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Split pits in stone fruit can be a real problem for farmers, because fruit that are seriously affected can’t be sold. However, if the damage isn’t obvious from the outside, the fruit are going to the stores just as usual.

For me as a consumer and cook, split pit peaches and nectarines are in the best case a nuisance because they need a bit more work than normal fruit, in the worst case, there will be mold on the inside of the pit that also infects the flesh.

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Is there a way to recognize peaches or nectarines with a split pit before cutting them open? Preferably at the store?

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    When picking fresh, fruit with split pits will often be weeping for the spot under the spine of the pit, or around the step. This is not and answer trough as it is not 100%, and not all the them weeping even have the issue, plus most of these have been sorted out before they go to market so this would only marginally help and mostly when picking, not shopping. – dlb Jul 26 '18 at 21:41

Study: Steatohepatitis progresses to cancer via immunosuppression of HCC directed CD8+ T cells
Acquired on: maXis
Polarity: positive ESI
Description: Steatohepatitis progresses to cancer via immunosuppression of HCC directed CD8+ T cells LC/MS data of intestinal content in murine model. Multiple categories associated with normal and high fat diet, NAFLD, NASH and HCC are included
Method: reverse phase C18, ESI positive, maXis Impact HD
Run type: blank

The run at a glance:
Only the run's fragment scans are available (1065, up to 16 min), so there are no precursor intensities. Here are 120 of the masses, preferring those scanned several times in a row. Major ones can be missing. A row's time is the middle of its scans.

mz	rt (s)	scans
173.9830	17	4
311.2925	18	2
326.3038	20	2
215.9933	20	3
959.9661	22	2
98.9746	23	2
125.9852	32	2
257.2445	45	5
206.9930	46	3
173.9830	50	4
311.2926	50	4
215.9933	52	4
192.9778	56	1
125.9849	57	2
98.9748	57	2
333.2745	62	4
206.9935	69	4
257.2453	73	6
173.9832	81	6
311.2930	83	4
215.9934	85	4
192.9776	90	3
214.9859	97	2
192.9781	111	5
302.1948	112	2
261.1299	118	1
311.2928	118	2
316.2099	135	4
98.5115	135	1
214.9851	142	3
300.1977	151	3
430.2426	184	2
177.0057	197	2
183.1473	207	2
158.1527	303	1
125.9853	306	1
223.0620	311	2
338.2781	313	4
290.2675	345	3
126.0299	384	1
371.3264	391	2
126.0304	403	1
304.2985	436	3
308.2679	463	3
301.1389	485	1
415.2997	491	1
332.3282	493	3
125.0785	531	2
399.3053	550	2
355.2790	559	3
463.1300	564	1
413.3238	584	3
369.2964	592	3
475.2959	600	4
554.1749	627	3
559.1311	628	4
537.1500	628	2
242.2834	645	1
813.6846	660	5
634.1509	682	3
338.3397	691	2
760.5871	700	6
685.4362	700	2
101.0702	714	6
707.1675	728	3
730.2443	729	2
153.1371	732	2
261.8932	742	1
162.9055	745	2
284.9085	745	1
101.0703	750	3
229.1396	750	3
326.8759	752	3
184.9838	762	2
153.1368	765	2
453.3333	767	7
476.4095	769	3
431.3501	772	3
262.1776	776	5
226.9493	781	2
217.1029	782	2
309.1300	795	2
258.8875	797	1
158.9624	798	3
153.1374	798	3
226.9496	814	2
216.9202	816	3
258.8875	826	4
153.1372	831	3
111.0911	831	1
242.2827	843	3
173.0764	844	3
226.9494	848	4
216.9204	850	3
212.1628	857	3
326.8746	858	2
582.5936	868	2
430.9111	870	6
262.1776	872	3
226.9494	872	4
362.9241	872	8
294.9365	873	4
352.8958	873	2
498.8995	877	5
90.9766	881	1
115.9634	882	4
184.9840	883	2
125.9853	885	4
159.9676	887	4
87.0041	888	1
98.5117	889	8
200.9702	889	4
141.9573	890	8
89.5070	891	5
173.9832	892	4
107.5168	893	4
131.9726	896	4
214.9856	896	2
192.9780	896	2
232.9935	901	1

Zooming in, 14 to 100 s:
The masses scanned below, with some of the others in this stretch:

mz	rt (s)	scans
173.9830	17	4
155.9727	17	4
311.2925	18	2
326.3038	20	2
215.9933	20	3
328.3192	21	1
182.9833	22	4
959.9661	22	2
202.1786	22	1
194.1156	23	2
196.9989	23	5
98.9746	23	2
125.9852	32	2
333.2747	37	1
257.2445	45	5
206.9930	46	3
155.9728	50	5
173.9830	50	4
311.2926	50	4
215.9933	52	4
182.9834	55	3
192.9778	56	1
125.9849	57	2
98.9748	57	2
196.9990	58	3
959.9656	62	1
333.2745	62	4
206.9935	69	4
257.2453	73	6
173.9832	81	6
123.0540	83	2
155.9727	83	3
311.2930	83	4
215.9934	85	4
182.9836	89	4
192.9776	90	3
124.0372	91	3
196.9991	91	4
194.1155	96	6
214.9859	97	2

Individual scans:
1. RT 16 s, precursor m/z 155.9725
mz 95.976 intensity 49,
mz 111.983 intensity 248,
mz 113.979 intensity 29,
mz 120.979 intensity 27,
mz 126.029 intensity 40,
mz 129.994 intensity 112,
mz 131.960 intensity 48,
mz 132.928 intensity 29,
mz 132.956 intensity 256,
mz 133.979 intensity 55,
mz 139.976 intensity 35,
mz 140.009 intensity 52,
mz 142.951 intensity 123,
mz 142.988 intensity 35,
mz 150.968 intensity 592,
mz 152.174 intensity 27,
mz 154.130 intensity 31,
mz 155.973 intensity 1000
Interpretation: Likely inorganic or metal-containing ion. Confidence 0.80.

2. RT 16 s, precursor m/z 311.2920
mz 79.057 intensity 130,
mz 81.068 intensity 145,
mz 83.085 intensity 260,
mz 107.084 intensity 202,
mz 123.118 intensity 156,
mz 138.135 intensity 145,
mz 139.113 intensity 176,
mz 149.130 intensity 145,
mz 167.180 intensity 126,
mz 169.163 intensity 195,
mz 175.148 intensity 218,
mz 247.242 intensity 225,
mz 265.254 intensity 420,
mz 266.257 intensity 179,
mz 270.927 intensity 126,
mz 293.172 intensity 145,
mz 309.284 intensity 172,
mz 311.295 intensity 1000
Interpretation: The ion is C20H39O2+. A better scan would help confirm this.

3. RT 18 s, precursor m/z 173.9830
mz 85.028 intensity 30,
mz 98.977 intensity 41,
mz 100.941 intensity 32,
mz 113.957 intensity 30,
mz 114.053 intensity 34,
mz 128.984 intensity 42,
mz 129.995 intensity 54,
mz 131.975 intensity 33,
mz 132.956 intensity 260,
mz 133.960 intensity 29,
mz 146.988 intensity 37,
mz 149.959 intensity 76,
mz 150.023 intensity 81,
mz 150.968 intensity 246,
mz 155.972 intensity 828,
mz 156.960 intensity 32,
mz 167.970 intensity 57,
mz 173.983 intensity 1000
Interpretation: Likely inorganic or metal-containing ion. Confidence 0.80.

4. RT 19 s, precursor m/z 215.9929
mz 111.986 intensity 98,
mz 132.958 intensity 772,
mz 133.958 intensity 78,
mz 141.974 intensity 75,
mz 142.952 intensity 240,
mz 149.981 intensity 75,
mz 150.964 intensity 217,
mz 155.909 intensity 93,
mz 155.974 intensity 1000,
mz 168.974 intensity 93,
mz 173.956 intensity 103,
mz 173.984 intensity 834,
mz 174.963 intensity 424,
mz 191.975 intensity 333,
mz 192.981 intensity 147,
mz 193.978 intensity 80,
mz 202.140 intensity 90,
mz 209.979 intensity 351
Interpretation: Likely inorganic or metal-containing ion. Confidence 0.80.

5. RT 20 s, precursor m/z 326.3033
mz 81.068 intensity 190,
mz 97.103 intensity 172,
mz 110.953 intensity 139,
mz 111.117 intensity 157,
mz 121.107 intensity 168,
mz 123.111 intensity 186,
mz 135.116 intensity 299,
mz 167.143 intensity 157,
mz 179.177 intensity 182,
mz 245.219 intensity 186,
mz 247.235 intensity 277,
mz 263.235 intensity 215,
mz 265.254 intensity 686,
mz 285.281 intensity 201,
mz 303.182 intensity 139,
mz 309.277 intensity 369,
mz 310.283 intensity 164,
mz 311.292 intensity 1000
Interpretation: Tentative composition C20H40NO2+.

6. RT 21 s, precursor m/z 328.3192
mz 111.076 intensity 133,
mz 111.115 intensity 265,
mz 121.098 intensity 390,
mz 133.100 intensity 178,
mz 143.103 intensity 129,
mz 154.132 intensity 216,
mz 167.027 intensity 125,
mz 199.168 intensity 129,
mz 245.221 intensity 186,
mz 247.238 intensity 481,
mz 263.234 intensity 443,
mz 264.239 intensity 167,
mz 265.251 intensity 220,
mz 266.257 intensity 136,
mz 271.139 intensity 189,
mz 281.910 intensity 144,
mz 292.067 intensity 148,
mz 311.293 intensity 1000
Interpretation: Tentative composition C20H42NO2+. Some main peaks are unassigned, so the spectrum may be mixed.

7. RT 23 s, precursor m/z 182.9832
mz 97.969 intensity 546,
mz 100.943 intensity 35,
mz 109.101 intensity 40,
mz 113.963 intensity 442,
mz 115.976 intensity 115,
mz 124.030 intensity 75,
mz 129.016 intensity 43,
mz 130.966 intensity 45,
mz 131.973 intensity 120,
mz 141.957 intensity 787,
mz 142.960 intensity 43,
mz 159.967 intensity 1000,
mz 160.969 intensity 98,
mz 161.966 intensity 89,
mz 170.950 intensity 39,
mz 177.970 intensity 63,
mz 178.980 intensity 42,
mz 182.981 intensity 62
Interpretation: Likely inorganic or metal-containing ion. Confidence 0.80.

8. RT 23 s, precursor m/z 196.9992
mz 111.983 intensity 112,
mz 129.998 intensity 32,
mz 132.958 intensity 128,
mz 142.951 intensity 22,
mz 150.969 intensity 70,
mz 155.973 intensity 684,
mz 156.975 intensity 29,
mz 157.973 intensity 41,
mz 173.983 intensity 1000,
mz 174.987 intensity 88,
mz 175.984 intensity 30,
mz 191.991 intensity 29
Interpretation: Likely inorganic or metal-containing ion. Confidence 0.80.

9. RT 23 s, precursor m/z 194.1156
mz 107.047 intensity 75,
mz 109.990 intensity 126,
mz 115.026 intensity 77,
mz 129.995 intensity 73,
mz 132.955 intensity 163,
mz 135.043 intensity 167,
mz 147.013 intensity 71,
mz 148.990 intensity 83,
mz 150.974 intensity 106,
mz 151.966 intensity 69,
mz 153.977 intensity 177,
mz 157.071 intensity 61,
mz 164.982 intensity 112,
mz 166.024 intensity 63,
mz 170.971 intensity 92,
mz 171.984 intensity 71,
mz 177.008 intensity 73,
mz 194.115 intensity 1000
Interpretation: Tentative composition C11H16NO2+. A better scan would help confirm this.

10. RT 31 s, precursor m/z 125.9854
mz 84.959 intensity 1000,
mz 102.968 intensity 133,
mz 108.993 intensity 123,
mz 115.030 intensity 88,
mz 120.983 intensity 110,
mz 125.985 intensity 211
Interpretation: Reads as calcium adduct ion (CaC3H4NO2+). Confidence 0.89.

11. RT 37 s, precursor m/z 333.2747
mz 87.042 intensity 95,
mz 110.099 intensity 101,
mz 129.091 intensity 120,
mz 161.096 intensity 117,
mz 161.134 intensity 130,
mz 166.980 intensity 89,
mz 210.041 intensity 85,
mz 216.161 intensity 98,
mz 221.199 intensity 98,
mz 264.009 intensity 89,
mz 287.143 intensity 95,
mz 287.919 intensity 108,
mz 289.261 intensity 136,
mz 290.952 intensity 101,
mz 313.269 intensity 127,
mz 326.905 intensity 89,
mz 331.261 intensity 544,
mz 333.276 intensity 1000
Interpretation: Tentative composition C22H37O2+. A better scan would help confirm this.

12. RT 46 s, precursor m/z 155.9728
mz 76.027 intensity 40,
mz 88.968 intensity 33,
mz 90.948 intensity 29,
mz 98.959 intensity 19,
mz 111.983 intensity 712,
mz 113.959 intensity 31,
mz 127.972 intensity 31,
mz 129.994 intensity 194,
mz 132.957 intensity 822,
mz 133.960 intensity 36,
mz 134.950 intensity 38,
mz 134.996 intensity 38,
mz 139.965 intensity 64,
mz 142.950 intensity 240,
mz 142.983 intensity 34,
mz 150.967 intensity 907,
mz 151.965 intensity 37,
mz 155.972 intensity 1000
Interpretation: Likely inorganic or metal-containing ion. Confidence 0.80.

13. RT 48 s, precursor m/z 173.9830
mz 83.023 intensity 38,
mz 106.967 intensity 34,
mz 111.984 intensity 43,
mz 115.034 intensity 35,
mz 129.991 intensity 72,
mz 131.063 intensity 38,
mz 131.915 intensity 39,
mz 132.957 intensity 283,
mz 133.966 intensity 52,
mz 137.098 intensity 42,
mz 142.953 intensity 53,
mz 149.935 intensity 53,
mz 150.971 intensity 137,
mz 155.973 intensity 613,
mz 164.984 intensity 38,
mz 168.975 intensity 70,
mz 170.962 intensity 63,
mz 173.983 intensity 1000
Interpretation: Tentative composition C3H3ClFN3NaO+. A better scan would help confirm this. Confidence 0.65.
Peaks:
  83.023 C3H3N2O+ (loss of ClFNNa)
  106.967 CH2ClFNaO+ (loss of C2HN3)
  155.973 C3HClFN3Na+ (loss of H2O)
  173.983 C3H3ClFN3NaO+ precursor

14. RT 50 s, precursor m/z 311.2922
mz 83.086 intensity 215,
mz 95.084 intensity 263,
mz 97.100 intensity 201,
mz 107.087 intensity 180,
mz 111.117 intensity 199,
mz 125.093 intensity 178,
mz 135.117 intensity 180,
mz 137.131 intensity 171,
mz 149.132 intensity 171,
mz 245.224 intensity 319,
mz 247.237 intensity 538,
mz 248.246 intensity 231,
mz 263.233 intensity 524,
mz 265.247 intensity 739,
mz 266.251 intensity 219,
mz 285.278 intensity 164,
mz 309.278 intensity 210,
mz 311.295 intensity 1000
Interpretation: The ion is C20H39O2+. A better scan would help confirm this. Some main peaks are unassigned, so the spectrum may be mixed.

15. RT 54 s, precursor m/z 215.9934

• I've also encountered this problem often. My guess is that if there was a practical reliable way either people would avoid them, or the producers would be forced to remove them – Duarte Farrajota Ramos Jul 27 '18 at 0:36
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This problem is made by flies, they lay eggs inside fruit. The end where the stem is you can see a scab with long puckering, avoid these. Go to a different seller, or tell farmer to put out fake red apples with sticky stuff on them when the flowers are out this will attract the flies and catch them and save their fruit from damage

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